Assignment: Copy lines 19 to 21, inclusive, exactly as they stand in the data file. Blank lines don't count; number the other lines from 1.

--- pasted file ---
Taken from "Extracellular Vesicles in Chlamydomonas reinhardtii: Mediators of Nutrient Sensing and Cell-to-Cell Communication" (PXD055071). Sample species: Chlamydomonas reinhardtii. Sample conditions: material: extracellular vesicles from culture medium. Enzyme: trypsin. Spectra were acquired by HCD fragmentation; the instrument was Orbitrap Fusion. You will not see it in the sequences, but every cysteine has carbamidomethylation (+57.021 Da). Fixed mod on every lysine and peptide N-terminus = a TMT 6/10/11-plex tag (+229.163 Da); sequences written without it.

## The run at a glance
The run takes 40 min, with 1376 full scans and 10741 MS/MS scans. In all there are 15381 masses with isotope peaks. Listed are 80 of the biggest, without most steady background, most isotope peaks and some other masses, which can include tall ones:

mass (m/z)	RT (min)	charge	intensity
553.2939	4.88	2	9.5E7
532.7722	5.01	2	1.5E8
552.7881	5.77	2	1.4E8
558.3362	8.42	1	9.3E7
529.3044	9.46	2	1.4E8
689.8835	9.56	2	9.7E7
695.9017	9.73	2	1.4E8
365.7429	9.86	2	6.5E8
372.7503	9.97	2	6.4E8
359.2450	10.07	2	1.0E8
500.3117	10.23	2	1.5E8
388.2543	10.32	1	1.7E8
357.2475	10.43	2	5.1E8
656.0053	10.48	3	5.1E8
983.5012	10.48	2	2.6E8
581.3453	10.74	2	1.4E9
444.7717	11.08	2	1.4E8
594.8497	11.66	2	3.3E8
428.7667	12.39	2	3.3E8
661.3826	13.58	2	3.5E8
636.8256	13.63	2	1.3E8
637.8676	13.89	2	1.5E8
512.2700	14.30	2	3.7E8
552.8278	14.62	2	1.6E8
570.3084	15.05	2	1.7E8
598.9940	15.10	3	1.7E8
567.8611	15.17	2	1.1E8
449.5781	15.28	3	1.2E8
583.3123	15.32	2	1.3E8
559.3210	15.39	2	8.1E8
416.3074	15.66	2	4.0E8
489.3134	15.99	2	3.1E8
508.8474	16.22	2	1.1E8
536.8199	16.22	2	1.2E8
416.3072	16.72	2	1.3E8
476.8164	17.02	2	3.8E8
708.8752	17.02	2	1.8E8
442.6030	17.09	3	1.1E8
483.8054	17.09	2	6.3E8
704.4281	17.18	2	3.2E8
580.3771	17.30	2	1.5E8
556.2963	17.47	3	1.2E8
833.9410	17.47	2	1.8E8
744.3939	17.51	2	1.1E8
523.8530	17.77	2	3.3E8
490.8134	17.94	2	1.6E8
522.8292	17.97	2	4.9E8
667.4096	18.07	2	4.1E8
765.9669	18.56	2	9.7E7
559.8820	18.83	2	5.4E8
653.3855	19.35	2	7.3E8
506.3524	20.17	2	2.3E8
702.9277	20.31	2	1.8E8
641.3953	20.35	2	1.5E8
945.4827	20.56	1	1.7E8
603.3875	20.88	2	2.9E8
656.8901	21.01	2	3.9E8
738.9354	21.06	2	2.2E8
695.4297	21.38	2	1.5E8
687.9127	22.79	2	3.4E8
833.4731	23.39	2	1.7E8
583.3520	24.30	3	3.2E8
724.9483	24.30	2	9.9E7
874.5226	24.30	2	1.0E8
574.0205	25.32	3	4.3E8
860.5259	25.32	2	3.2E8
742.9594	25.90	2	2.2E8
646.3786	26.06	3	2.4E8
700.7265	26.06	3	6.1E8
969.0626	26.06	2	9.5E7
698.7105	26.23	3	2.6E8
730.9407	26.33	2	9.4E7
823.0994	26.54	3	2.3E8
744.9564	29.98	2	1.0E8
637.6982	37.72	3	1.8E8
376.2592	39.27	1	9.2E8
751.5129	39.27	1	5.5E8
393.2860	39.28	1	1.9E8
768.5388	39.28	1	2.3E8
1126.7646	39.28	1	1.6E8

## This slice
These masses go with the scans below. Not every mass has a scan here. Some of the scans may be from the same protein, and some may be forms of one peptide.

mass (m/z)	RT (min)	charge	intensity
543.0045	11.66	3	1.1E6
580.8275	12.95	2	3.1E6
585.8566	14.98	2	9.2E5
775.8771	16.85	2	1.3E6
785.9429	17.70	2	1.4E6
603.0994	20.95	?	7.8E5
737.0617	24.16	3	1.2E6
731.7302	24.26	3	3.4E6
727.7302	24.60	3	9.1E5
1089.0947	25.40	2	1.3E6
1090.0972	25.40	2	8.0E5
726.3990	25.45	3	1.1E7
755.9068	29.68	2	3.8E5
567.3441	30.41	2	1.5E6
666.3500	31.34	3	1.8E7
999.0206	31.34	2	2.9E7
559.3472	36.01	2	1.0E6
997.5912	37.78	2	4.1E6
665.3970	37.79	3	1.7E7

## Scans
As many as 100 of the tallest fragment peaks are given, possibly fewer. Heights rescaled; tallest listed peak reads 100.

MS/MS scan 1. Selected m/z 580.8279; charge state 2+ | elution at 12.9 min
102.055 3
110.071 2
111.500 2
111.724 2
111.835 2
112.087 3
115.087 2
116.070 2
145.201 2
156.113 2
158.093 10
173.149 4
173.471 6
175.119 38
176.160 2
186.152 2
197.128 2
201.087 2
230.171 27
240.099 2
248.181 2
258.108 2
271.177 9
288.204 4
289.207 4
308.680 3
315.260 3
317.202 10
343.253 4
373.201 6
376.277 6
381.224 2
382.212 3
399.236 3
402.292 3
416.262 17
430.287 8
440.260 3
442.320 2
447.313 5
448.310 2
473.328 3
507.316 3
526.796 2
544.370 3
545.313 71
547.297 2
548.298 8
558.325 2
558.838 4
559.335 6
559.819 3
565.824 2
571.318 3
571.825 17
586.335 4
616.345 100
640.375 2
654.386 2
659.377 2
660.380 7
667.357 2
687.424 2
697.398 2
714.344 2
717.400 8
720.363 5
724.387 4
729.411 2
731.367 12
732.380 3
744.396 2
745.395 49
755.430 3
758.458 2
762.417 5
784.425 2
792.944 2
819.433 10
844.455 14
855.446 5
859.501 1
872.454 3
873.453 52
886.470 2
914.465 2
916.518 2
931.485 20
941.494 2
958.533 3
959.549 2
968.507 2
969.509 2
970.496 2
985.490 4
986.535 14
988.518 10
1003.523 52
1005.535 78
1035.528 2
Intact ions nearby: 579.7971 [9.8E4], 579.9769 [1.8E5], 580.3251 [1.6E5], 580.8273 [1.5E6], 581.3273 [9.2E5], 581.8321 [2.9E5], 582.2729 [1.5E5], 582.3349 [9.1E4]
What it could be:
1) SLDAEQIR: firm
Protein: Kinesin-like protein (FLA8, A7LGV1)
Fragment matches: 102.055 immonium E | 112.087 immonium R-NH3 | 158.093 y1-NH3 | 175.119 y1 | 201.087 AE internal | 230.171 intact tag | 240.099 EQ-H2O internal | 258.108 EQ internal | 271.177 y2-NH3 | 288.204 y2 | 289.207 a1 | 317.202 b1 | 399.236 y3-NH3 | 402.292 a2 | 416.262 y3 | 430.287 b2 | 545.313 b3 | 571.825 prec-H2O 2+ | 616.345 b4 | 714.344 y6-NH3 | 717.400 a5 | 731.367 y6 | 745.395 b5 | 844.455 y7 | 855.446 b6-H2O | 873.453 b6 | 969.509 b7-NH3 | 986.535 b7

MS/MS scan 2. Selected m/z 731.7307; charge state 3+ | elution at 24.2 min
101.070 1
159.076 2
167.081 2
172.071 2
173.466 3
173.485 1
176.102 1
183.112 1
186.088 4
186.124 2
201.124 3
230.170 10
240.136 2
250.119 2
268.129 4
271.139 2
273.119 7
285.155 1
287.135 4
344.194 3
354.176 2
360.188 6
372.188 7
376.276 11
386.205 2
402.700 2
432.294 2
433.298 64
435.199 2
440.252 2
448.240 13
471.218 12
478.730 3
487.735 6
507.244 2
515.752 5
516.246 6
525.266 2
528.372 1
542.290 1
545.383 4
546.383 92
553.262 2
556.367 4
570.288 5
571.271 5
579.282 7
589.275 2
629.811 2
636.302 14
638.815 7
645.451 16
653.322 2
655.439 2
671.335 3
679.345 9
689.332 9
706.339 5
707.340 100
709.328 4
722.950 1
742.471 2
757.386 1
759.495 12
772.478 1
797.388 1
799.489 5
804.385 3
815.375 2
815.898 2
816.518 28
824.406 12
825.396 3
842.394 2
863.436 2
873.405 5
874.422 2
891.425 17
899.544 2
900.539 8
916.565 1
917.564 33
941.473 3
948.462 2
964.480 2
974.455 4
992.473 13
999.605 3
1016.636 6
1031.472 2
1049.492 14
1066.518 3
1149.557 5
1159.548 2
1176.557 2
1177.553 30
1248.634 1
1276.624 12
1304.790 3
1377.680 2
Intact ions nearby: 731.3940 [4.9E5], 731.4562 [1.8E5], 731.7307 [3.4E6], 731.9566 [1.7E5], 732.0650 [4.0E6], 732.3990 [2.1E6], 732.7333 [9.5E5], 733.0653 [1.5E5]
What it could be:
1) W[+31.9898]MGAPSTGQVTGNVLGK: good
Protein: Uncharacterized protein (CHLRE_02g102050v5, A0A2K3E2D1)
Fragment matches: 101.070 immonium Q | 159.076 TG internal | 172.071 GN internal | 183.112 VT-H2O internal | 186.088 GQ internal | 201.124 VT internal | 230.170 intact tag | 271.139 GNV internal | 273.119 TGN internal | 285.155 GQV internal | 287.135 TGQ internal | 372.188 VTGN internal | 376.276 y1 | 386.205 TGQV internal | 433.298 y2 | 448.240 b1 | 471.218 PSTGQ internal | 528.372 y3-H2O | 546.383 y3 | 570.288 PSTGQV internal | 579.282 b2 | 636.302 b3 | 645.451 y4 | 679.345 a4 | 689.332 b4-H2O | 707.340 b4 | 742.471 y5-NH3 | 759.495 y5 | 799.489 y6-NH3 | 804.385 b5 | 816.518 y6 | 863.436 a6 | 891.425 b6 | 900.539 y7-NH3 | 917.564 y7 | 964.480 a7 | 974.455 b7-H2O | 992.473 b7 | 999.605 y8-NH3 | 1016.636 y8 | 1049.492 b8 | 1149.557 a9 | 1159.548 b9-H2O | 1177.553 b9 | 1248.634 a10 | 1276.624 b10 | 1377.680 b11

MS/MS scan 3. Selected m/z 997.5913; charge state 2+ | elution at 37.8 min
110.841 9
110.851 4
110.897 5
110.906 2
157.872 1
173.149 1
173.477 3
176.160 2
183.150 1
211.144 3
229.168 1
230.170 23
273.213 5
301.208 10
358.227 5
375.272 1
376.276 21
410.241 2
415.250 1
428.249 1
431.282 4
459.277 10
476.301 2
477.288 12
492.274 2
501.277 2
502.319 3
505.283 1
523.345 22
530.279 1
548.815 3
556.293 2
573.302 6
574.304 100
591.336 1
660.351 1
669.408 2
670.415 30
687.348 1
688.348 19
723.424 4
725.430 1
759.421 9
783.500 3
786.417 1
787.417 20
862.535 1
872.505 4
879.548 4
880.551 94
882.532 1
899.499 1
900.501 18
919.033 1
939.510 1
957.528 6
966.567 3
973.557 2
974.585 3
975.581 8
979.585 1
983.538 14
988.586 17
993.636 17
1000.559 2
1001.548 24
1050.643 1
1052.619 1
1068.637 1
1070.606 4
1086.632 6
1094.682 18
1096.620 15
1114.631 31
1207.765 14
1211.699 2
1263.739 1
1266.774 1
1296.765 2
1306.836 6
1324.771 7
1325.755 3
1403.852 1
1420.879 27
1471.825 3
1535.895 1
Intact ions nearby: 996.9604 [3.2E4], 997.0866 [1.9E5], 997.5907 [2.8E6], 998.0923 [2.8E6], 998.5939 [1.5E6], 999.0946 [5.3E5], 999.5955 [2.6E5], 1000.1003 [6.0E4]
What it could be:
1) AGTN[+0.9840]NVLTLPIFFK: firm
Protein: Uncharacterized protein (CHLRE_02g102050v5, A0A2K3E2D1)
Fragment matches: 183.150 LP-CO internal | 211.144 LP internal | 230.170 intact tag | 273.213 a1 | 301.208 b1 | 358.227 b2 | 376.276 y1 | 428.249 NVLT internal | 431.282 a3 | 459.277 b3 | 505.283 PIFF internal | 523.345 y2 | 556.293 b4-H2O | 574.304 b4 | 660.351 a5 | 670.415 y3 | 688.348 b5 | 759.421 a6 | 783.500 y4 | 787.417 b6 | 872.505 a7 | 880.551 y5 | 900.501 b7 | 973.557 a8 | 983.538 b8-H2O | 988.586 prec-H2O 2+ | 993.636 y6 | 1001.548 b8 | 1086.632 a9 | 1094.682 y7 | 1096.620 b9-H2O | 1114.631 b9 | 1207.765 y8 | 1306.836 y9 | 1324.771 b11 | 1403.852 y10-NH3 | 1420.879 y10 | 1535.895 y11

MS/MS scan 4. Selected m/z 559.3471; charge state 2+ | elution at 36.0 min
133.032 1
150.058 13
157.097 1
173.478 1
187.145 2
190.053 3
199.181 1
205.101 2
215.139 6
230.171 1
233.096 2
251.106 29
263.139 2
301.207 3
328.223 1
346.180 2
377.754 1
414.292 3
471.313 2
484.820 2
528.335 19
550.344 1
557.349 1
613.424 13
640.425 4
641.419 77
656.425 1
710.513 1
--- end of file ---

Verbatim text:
983.5012	10.48	2	2.6E8
581.3453	10.74	2	1.4E9
444.7717	11.08	2	1.4E8